Richard TurenDespite my best attempt, I was unable to fully explain the strategies involved in flying in business class in my last column. I hope this additional information will help clarify exactly how flying in the almost very front of the plane really works. 

One of the first things you need to do if you are going to try to fly business class is to connect with the nerd mileage underground. There are a number of really great websites, such as and one actually called

When you connect to these sites, you will have insider information that will help you figure out exactly which strategy to use to maximize miles so you can get that plush seat next time you fly.

The people who write these sites are obsessed with doing the mental arithmetic necessary to develop the best strategy.

For example, British Airways had a recent deal that placed 100,000 free miles in your account if you took out a special credit card. Usually, credit cards let you earn from 30,000 to 50,000 in free miles when you sign up.

Because you can get lots of free miles just for getting a certain type of credit card, some people sign up for several credit cards with different airlines. This can get confusing, and it will probably mean that you have to quit your full-time job so you can devote the necessary hours to keeping all of your miles straight.

Actually, if you are trying to earn miles to get into business class, and you want to use miles -- which is actually easier than saving milk cartons, particularly the glass milk bottles -- you have to know the different types.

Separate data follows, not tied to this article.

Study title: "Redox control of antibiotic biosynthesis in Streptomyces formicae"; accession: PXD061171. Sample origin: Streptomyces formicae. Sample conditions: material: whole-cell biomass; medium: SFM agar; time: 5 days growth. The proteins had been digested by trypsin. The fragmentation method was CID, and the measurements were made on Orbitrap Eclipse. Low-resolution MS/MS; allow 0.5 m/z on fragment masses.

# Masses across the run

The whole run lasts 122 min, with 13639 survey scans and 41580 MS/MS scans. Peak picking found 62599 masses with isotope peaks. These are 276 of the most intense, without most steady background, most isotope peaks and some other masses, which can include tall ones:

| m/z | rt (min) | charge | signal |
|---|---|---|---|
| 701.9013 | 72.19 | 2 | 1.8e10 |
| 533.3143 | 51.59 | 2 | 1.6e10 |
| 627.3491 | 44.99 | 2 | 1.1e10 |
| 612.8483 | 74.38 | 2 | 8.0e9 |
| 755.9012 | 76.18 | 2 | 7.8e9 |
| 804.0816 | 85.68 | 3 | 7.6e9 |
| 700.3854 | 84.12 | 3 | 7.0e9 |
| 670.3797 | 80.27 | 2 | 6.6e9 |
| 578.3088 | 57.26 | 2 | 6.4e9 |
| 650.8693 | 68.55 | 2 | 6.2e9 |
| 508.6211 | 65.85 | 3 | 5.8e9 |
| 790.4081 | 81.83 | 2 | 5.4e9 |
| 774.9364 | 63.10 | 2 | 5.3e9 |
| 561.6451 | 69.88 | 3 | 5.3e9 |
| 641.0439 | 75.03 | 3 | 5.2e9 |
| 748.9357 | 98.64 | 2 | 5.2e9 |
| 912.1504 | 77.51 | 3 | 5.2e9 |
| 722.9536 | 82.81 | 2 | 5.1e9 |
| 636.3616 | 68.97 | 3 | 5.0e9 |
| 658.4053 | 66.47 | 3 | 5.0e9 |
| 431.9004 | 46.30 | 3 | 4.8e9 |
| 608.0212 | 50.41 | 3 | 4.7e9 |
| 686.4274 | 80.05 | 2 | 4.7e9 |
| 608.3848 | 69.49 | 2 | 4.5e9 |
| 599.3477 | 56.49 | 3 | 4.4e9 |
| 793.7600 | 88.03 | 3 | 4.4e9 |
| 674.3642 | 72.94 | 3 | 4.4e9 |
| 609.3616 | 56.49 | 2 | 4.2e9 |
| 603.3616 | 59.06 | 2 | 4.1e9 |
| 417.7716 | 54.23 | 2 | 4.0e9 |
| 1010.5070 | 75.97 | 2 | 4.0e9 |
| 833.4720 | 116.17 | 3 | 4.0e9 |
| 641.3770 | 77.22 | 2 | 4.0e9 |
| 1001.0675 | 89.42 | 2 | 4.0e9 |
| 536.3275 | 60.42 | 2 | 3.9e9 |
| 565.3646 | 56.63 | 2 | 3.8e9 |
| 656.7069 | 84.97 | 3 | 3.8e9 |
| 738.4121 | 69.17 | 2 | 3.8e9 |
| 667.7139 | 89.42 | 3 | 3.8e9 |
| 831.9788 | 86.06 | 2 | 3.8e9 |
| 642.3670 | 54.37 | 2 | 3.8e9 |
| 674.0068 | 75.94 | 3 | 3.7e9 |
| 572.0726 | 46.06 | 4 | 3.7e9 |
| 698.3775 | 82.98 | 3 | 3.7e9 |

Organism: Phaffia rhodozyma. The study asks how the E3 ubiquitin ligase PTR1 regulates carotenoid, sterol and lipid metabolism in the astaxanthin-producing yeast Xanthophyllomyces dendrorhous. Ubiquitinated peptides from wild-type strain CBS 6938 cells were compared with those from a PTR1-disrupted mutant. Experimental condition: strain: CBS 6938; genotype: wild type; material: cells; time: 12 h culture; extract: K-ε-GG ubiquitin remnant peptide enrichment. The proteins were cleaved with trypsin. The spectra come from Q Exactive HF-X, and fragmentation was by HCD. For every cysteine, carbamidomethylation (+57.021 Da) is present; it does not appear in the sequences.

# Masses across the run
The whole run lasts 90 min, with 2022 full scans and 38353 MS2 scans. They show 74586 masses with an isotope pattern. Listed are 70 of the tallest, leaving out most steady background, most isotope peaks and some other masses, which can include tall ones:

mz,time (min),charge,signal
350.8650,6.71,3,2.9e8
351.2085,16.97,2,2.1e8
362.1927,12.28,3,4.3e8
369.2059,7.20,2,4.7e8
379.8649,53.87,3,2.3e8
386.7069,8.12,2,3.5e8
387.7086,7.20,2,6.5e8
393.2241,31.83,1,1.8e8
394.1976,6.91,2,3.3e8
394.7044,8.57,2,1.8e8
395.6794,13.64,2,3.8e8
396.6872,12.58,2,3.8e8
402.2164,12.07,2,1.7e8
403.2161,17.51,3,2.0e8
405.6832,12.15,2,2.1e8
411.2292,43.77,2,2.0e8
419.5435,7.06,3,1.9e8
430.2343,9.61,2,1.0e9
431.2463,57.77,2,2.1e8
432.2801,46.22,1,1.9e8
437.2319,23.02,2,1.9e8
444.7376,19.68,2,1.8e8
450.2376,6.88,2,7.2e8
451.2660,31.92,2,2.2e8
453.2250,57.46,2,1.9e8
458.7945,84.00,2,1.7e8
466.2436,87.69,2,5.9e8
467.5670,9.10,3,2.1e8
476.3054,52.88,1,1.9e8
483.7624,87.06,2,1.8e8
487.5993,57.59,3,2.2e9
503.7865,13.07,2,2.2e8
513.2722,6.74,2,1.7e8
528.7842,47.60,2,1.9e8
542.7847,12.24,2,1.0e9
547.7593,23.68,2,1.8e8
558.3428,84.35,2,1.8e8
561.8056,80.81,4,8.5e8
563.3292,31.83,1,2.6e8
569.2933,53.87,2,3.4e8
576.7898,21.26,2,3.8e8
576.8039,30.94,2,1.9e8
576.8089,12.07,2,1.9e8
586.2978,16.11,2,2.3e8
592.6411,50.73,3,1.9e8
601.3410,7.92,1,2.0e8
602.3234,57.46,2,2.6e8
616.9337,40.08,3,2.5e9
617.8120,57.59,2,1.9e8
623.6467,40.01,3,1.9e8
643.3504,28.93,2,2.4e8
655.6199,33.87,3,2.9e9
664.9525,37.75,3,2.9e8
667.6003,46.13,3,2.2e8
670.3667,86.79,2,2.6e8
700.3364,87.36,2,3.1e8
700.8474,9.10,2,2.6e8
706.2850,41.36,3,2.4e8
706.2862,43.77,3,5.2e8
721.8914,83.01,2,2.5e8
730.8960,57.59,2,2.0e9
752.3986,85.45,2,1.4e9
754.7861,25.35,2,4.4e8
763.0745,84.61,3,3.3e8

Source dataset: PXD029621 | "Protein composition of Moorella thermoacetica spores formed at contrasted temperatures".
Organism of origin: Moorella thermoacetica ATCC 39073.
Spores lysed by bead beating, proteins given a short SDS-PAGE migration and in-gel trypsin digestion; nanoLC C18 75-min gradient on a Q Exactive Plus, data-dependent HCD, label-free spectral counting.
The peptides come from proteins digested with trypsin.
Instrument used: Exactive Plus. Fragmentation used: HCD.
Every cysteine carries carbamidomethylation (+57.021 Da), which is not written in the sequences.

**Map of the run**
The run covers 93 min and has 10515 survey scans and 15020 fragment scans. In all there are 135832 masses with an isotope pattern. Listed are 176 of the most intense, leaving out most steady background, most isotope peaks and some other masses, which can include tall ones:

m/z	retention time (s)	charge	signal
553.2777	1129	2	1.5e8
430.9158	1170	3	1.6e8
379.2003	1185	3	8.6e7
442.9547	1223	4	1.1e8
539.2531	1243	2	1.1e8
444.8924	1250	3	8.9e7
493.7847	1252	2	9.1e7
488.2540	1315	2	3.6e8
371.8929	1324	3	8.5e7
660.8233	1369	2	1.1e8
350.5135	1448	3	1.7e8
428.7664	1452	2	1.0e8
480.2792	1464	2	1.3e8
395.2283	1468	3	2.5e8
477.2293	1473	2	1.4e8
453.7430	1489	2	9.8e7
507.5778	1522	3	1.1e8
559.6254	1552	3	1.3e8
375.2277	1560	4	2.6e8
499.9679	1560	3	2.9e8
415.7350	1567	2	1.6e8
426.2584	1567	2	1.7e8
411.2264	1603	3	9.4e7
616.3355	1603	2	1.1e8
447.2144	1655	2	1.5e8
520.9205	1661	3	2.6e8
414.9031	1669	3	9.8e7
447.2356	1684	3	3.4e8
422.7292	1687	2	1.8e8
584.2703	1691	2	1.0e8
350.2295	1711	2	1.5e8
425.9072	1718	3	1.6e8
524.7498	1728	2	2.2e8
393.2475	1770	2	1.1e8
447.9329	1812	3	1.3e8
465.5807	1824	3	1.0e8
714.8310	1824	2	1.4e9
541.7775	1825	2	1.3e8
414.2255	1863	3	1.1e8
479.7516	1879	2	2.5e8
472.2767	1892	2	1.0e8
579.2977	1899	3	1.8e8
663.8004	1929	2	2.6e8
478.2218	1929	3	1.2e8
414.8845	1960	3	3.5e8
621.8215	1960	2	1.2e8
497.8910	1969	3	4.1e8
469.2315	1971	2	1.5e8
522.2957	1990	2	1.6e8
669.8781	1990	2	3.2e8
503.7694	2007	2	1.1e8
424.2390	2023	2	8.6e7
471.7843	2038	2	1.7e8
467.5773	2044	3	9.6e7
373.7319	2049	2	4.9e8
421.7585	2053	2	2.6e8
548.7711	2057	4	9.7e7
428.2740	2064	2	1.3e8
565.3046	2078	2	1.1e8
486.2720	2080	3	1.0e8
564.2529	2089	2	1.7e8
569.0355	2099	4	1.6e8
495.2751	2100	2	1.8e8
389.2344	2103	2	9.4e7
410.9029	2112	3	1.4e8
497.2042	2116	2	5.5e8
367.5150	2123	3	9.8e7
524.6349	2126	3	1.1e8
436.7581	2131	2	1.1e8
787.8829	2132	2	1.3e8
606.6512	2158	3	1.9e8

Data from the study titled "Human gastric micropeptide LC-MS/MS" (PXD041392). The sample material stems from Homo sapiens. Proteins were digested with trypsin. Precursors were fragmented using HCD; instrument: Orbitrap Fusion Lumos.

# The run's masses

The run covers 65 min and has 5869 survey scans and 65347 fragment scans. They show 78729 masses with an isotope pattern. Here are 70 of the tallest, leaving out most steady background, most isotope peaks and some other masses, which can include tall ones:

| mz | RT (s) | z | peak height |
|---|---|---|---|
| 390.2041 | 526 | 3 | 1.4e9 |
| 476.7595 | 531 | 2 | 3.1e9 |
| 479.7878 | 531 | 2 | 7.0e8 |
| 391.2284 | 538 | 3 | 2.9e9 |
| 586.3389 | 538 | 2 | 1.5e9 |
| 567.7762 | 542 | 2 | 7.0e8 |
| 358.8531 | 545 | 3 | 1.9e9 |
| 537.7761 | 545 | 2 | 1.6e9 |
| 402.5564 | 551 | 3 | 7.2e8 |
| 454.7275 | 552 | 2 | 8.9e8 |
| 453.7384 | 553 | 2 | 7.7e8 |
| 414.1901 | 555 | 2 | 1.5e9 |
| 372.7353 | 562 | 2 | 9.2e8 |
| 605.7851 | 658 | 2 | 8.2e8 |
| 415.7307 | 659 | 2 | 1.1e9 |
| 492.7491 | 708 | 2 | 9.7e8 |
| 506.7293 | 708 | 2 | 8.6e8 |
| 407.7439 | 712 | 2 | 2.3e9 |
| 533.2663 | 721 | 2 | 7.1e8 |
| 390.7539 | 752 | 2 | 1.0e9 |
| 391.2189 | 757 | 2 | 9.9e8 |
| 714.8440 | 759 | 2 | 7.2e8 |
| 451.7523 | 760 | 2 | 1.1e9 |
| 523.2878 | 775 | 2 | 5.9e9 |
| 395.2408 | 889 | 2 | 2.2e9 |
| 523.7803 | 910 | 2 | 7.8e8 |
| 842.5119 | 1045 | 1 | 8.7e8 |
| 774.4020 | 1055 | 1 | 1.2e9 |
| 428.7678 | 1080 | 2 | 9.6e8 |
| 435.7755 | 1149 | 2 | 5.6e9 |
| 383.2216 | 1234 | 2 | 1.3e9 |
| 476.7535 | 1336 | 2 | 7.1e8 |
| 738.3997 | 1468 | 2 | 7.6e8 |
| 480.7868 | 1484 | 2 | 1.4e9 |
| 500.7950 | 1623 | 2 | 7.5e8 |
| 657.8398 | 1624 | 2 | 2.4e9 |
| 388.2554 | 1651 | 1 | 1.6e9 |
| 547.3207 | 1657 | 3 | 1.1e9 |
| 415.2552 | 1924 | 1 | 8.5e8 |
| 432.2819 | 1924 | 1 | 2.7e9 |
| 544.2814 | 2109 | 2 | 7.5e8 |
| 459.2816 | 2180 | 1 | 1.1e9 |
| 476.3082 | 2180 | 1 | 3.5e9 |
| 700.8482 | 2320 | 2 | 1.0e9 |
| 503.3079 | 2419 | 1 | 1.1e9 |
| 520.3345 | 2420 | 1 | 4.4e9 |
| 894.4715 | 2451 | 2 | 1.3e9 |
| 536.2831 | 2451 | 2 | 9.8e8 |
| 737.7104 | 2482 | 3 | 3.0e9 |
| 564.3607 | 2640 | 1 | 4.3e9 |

There are credit cards issued by specific airlines. They earn you miles that can be applied to any partner in their group. Needless to say, Delta, American and United each has its own group, so you have to take sides. Or have several cards (of course, to carry several cards you will need a reference from Warren Buffett these days, but that's another issue).

The second thing you can do is use a credit card that earns you miles that have to be cashed in using the credit card company's travel agency. This can work well, providing they can secure tickets on the airline you want to fly.

The third thing you can do is use a credit card that allows you to place points in any major airline frequent flyer account. These cards actually pay you a miles bonus. But they might not be able to provide all the benefits of other cards, which give you airline points for dining out, using the card for your colonoscopy or charging more than $10,000 a week.

The Chase Preferred Sapphire Card, for example, will give you 40,000 points if you spend $3,000 within 90 days of getting the card.

Some really nifty apps have come along to help you manage your miles and keep track of all you have coming. Two of the best are AwardWallet and MileWise. This is a good thing for the consumer, and these sites will really help you know how your mileage "bank account" looks at any given time.

But there's one small problem. The airlines do not care for these sites. Both American and Southwest have had their lawyers issue cease-and-desist orders because, Southwest claims, it is wrong for third parties to monitor the carriers' flight information -- even, it would appear, if those third parties are acting at the request of the airlines' passengers. American takes umbrage with apps "scrapping" their online booking information.